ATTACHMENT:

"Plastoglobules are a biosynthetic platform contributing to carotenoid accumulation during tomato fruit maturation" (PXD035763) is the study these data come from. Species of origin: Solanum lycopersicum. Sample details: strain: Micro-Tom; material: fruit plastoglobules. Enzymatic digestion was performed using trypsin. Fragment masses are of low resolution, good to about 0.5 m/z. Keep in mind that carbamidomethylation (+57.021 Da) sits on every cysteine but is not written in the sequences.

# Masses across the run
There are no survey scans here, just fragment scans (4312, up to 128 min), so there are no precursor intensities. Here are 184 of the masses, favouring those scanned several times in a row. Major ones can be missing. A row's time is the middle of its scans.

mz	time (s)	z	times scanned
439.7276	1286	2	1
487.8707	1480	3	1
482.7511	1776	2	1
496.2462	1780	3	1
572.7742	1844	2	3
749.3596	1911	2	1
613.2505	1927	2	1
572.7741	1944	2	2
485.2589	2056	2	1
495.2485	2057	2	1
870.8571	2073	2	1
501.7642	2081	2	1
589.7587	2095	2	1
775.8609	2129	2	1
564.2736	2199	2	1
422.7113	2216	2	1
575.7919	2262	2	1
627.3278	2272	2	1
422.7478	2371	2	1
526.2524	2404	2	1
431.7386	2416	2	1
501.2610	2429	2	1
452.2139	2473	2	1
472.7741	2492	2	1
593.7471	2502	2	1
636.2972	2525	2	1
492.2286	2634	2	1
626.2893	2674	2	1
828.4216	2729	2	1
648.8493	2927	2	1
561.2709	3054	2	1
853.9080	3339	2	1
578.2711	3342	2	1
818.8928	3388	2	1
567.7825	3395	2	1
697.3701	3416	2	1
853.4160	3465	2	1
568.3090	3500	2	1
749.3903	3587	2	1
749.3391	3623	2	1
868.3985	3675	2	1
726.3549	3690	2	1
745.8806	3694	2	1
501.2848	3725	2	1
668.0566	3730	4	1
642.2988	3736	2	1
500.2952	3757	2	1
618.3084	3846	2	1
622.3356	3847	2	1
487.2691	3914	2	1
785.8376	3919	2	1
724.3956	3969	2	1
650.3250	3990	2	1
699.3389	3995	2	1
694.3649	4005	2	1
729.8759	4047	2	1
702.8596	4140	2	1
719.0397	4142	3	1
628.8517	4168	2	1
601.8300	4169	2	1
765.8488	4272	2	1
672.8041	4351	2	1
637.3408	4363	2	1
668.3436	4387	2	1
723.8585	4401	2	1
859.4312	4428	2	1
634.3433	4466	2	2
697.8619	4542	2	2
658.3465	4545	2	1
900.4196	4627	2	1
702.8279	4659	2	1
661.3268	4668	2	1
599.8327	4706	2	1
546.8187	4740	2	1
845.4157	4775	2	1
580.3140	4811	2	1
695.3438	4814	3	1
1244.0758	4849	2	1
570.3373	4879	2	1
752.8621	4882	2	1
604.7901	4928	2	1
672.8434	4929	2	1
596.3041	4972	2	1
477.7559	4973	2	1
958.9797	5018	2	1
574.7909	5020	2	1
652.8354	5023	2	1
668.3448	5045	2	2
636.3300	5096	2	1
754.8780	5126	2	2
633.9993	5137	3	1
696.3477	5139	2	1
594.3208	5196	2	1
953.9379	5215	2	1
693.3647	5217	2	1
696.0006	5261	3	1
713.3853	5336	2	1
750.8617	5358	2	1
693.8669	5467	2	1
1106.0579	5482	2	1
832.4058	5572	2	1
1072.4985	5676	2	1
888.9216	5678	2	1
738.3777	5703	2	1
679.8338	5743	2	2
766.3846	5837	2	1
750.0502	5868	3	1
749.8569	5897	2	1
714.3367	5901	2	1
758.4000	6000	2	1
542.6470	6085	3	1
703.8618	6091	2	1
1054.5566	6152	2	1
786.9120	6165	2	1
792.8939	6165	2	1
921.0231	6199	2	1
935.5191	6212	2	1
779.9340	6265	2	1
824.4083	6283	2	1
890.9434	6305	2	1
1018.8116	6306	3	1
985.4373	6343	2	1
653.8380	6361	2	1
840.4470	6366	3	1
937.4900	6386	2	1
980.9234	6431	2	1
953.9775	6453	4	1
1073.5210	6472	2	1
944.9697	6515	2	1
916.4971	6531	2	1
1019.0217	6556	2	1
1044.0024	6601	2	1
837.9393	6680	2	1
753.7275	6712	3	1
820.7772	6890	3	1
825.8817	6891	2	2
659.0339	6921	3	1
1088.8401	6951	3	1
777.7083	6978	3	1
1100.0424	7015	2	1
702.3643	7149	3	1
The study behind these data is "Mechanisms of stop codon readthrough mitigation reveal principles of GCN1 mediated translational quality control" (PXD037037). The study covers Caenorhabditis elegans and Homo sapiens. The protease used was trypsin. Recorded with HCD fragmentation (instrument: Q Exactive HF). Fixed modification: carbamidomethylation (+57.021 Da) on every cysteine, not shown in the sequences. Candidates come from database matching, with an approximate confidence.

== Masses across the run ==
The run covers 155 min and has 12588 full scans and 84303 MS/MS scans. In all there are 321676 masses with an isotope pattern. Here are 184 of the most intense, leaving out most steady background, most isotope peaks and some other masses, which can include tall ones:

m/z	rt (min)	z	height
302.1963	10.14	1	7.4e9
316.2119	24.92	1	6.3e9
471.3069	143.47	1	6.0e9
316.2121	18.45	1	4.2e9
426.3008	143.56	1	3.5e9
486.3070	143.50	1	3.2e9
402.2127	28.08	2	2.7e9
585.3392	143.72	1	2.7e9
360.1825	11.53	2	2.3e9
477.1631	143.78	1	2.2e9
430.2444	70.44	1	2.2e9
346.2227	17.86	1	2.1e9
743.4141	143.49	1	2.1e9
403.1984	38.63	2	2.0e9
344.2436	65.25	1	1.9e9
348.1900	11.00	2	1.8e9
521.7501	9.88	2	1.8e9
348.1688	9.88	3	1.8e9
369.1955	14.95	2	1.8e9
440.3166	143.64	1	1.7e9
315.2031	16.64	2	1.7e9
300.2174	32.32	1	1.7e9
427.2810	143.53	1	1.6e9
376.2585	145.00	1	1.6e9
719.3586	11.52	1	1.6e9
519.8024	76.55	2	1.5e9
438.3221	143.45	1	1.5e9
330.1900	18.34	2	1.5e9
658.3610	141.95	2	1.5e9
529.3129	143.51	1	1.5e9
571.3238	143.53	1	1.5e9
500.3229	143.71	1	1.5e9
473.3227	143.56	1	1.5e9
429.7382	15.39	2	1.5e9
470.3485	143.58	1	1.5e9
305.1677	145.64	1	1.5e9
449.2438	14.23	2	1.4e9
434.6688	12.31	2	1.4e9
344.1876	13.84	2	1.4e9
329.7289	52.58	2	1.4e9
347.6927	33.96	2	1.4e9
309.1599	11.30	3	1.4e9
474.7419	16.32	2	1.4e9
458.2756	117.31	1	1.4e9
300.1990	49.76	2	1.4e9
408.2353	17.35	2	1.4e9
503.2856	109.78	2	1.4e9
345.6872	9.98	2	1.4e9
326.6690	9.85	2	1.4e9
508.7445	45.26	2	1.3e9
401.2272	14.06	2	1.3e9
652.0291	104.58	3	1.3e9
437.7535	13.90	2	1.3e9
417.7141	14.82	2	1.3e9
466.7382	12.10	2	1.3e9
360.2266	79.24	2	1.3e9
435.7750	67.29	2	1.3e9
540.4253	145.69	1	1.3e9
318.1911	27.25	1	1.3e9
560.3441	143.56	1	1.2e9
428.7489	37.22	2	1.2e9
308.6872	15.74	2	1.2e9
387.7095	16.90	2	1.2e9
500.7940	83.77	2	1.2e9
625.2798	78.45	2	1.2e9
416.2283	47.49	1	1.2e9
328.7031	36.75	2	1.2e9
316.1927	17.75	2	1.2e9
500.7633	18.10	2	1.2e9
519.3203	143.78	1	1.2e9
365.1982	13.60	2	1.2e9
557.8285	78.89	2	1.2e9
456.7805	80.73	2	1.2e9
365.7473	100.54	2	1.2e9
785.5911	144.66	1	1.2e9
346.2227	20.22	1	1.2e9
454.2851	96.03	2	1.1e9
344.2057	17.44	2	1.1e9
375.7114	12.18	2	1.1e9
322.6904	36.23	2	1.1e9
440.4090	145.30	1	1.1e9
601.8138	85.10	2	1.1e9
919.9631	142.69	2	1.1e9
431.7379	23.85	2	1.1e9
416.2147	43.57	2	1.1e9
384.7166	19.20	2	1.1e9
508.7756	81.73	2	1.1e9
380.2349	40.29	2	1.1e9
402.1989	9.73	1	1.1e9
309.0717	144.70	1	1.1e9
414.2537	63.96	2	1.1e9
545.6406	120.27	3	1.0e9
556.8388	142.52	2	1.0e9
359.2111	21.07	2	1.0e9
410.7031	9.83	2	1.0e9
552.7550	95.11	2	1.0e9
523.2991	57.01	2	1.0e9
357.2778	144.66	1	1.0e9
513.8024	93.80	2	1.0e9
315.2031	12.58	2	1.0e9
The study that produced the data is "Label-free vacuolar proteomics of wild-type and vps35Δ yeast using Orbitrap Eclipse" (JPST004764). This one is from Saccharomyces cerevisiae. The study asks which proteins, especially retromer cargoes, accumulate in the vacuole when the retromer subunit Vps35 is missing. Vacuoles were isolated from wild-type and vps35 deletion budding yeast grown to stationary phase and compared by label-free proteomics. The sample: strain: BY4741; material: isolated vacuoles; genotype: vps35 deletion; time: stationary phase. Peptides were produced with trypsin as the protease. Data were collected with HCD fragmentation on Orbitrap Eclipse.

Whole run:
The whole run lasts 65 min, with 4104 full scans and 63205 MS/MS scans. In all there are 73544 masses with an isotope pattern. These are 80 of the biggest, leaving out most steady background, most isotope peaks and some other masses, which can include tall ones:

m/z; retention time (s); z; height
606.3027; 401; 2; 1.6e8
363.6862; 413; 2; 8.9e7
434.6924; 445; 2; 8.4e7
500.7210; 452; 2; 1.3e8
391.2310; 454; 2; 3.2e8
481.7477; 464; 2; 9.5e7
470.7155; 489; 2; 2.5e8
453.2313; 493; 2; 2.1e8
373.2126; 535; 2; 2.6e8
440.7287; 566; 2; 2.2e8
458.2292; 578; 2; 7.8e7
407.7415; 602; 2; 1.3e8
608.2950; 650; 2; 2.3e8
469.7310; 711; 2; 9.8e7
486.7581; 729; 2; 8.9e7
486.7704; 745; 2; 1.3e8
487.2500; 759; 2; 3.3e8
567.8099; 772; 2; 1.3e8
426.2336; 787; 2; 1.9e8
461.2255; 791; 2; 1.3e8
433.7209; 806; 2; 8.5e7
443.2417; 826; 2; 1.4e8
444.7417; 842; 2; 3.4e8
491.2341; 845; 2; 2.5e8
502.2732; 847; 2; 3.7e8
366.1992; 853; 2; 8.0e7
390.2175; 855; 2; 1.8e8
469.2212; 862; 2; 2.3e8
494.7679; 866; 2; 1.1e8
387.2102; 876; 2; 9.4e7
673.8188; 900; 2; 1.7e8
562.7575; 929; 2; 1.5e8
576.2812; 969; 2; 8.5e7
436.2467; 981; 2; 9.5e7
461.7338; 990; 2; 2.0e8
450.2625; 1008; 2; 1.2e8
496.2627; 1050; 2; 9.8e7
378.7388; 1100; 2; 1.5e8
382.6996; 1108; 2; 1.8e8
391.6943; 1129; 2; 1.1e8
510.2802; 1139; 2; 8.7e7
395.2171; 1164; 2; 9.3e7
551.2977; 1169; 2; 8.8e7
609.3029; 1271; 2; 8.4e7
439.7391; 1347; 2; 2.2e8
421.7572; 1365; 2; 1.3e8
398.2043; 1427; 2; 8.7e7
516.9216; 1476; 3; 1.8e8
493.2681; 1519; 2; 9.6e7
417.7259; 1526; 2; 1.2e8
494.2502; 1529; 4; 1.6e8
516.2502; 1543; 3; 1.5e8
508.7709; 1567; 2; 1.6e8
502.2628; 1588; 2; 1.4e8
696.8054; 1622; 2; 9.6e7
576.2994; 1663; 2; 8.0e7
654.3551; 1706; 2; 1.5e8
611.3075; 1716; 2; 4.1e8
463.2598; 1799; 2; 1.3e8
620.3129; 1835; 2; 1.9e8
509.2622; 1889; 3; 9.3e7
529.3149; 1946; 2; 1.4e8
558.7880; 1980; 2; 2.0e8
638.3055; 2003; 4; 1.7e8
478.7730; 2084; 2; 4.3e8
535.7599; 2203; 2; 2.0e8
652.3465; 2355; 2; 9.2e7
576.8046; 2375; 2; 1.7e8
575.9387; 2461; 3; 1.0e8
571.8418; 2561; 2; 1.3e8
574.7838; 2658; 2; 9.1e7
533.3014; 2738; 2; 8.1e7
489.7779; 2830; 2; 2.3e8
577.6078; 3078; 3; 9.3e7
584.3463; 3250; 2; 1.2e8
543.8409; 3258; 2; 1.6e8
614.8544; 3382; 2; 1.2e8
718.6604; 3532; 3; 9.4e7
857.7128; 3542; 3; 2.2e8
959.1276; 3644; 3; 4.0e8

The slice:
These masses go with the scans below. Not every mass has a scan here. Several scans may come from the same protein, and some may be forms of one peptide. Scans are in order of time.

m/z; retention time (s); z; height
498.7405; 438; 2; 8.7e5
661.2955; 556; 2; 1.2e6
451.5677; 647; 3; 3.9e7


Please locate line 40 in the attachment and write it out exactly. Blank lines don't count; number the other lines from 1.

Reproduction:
697.3701	3416	2	1